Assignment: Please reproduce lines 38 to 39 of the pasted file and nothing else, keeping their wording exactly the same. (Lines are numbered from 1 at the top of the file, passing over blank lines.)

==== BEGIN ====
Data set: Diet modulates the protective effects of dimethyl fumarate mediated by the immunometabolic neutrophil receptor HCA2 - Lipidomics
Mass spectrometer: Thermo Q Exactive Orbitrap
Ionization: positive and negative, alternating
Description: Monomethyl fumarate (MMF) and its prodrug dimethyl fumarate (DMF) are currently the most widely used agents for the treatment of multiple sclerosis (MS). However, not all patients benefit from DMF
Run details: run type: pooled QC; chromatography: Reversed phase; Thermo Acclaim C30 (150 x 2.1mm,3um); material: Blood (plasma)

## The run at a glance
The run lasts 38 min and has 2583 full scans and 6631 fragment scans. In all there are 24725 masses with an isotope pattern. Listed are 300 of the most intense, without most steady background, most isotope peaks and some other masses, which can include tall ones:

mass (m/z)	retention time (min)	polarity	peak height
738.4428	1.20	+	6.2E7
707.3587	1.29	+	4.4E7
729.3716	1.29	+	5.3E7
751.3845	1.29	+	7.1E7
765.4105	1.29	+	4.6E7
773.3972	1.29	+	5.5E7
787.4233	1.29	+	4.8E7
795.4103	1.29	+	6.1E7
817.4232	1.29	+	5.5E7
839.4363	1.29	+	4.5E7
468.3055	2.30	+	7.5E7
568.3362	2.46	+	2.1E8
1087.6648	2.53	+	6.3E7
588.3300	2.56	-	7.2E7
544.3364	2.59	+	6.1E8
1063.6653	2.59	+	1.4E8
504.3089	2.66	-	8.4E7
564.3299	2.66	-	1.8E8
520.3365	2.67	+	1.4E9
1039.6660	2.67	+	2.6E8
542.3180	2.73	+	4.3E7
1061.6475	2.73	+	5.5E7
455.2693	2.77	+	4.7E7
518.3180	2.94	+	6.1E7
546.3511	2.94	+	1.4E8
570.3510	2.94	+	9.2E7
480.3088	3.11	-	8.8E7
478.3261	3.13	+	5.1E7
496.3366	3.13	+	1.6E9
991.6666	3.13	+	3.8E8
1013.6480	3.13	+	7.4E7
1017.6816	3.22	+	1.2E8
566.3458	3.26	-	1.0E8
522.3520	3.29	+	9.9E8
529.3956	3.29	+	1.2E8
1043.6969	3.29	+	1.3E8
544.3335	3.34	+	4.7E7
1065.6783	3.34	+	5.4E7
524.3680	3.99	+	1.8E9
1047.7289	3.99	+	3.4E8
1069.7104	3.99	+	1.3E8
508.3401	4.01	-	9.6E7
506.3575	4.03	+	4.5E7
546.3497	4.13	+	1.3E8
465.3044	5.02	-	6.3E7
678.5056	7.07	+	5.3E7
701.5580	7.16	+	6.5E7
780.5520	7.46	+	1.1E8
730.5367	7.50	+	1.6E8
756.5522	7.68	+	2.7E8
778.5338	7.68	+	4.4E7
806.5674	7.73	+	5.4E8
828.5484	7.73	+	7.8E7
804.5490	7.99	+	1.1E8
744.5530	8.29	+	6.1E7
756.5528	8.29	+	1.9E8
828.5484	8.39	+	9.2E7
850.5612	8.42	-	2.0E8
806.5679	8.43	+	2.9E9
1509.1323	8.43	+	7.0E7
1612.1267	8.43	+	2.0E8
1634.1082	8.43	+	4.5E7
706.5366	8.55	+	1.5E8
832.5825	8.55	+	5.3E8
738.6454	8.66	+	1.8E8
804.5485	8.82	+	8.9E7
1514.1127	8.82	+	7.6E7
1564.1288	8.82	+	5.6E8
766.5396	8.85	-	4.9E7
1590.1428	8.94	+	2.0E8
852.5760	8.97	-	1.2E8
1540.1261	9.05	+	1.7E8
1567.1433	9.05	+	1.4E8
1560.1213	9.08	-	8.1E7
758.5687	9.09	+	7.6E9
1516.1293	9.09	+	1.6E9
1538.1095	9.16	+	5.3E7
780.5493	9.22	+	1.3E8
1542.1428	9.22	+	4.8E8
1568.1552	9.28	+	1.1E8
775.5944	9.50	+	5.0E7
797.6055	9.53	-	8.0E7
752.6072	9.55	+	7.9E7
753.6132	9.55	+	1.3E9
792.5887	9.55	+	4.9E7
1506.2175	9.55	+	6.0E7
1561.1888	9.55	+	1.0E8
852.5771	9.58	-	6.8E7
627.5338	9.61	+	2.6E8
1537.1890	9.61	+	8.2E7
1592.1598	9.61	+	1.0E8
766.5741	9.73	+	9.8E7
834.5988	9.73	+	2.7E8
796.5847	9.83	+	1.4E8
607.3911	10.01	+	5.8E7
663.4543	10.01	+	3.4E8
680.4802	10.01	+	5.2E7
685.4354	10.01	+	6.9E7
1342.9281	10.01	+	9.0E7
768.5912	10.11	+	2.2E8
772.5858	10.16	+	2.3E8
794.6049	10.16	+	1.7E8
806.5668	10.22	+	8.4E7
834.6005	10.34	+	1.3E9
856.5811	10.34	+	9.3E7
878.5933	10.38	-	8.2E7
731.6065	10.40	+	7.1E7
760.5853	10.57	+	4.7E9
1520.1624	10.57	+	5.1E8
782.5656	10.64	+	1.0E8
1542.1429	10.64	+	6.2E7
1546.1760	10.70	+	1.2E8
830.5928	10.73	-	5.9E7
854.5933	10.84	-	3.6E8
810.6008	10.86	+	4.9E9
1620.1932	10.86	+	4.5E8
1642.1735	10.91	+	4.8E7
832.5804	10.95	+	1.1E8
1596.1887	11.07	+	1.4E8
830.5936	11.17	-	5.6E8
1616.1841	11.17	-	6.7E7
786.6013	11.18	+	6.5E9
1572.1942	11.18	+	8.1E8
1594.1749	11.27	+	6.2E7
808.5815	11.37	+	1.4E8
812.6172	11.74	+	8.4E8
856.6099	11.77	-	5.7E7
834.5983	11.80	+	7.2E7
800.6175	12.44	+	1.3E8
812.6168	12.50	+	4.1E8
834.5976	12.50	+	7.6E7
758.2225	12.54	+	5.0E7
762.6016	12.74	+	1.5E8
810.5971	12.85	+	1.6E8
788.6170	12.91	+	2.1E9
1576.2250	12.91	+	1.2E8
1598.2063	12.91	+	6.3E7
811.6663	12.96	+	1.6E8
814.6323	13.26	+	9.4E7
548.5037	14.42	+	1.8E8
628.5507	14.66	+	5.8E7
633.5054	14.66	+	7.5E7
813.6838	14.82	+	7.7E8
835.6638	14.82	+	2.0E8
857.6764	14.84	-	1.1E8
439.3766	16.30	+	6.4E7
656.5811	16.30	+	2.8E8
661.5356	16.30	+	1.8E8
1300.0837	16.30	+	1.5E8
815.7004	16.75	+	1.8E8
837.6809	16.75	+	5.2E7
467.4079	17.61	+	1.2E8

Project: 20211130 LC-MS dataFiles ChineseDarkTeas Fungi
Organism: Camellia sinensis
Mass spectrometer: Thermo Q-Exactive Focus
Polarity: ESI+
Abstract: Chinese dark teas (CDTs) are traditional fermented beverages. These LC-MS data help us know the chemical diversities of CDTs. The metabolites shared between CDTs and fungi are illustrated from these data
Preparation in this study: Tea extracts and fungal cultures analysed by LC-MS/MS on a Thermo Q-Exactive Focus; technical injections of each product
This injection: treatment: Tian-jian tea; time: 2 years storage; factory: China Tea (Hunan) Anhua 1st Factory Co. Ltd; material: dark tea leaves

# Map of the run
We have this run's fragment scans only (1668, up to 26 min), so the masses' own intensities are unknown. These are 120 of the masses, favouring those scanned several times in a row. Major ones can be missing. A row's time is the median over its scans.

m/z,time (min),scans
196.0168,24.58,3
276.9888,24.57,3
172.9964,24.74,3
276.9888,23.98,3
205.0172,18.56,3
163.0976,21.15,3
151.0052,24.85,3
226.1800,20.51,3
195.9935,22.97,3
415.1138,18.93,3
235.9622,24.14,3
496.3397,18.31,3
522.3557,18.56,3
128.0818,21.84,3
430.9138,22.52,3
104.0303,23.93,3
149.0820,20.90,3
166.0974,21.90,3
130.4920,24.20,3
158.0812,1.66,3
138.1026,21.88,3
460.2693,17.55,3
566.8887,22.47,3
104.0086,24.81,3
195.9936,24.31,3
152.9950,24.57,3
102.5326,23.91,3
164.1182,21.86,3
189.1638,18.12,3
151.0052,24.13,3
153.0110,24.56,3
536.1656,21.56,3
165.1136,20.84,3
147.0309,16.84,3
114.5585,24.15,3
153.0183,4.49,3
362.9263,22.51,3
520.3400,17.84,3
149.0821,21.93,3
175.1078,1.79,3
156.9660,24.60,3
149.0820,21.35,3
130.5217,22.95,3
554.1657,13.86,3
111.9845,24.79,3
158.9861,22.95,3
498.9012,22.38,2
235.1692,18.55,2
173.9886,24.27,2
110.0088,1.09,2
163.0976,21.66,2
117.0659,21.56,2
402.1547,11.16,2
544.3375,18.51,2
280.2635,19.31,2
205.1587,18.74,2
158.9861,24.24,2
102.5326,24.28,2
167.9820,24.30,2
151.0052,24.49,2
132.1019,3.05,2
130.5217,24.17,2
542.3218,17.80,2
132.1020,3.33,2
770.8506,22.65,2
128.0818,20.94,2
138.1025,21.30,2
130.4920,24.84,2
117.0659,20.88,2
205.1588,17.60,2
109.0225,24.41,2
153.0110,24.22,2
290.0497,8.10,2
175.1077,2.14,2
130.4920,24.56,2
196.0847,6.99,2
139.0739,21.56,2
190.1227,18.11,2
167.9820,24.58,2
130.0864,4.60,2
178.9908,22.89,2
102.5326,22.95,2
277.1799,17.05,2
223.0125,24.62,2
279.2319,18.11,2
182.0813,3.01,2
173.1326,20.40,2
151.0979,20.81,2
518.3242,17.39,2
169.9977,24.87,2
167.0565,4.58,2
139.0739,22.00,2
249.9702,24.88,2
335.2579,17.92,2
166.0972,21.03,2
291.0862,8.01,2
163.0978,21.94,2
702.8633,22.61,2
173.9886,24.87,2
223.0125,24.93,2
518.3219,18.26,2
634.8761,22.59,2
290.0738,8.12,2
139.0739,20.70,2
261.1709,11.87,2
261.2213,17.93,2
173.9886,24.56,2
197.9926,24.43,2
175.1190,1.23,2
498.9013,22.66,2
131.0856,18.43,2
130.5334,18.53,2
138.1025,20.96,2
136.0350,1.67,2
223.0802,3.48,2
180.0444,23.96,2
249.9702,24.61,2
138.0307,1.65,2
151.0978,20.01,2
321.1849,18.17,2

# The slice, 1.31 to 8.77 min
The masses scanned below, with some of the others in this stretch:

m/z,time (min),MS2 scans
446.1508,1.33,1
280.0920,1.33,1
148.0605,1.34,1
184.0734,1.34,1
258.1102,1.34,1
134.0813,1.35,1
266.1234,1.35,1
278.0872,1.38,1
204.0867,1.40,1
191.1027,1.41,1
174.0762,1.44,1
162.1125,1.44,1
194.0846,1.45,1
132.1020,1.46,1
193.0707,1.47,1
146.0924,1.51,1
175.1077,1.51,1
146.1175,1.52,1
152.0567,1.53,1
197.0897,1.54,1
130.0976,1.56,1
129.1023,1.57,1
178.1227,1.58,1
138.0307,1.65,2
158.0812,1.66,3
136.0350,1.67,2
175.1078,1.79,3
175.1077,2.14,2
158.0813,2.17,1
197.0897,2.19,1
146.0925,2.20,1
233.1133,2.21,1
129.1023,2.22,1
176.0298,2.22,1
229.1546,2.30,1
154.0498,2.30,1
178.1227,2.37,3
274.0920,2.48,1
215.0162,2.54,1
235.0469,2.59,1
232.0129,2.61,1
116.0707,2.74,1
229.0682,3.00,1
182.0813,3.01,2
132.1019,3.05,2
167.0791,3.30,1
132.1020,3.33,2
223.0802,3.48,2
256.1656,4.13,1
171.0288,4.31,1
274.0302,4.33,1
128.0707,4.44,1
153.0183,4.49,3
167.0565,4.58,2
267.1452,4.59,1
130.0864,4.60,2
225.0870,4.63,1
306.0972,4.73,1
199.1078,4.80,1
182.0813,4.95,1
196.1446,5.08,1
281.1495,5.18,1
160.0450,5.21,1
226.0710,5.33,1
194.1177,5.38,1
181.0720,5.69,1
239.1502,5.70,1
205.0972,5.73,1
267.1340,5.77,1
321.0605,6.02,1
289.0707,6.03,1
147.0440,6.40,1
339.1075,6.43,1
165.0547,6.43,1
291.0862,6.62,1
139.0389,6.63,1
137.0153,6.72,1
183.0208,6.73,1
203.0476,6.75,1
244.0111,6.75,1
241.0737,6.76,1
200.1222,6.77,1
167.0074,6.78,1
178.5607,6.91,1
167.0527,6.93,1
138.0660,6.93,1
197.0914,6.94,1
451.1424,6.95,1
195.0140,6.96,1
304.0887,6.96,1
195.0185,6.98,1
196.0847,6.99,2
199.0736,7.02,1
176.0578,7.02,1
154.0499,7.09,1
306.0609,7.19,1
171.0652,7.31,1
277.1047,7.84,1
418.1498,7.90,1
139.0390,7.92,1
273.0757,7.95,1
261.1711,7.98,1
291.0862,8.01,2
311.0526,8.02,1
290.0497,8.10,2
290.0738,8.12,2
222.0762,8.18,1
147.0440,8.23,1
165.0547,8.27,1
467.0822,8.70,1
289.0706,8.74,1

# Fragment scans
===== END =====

991.6666	3.13	+	3.8E8
1013.6480	3.13	+	7.4E7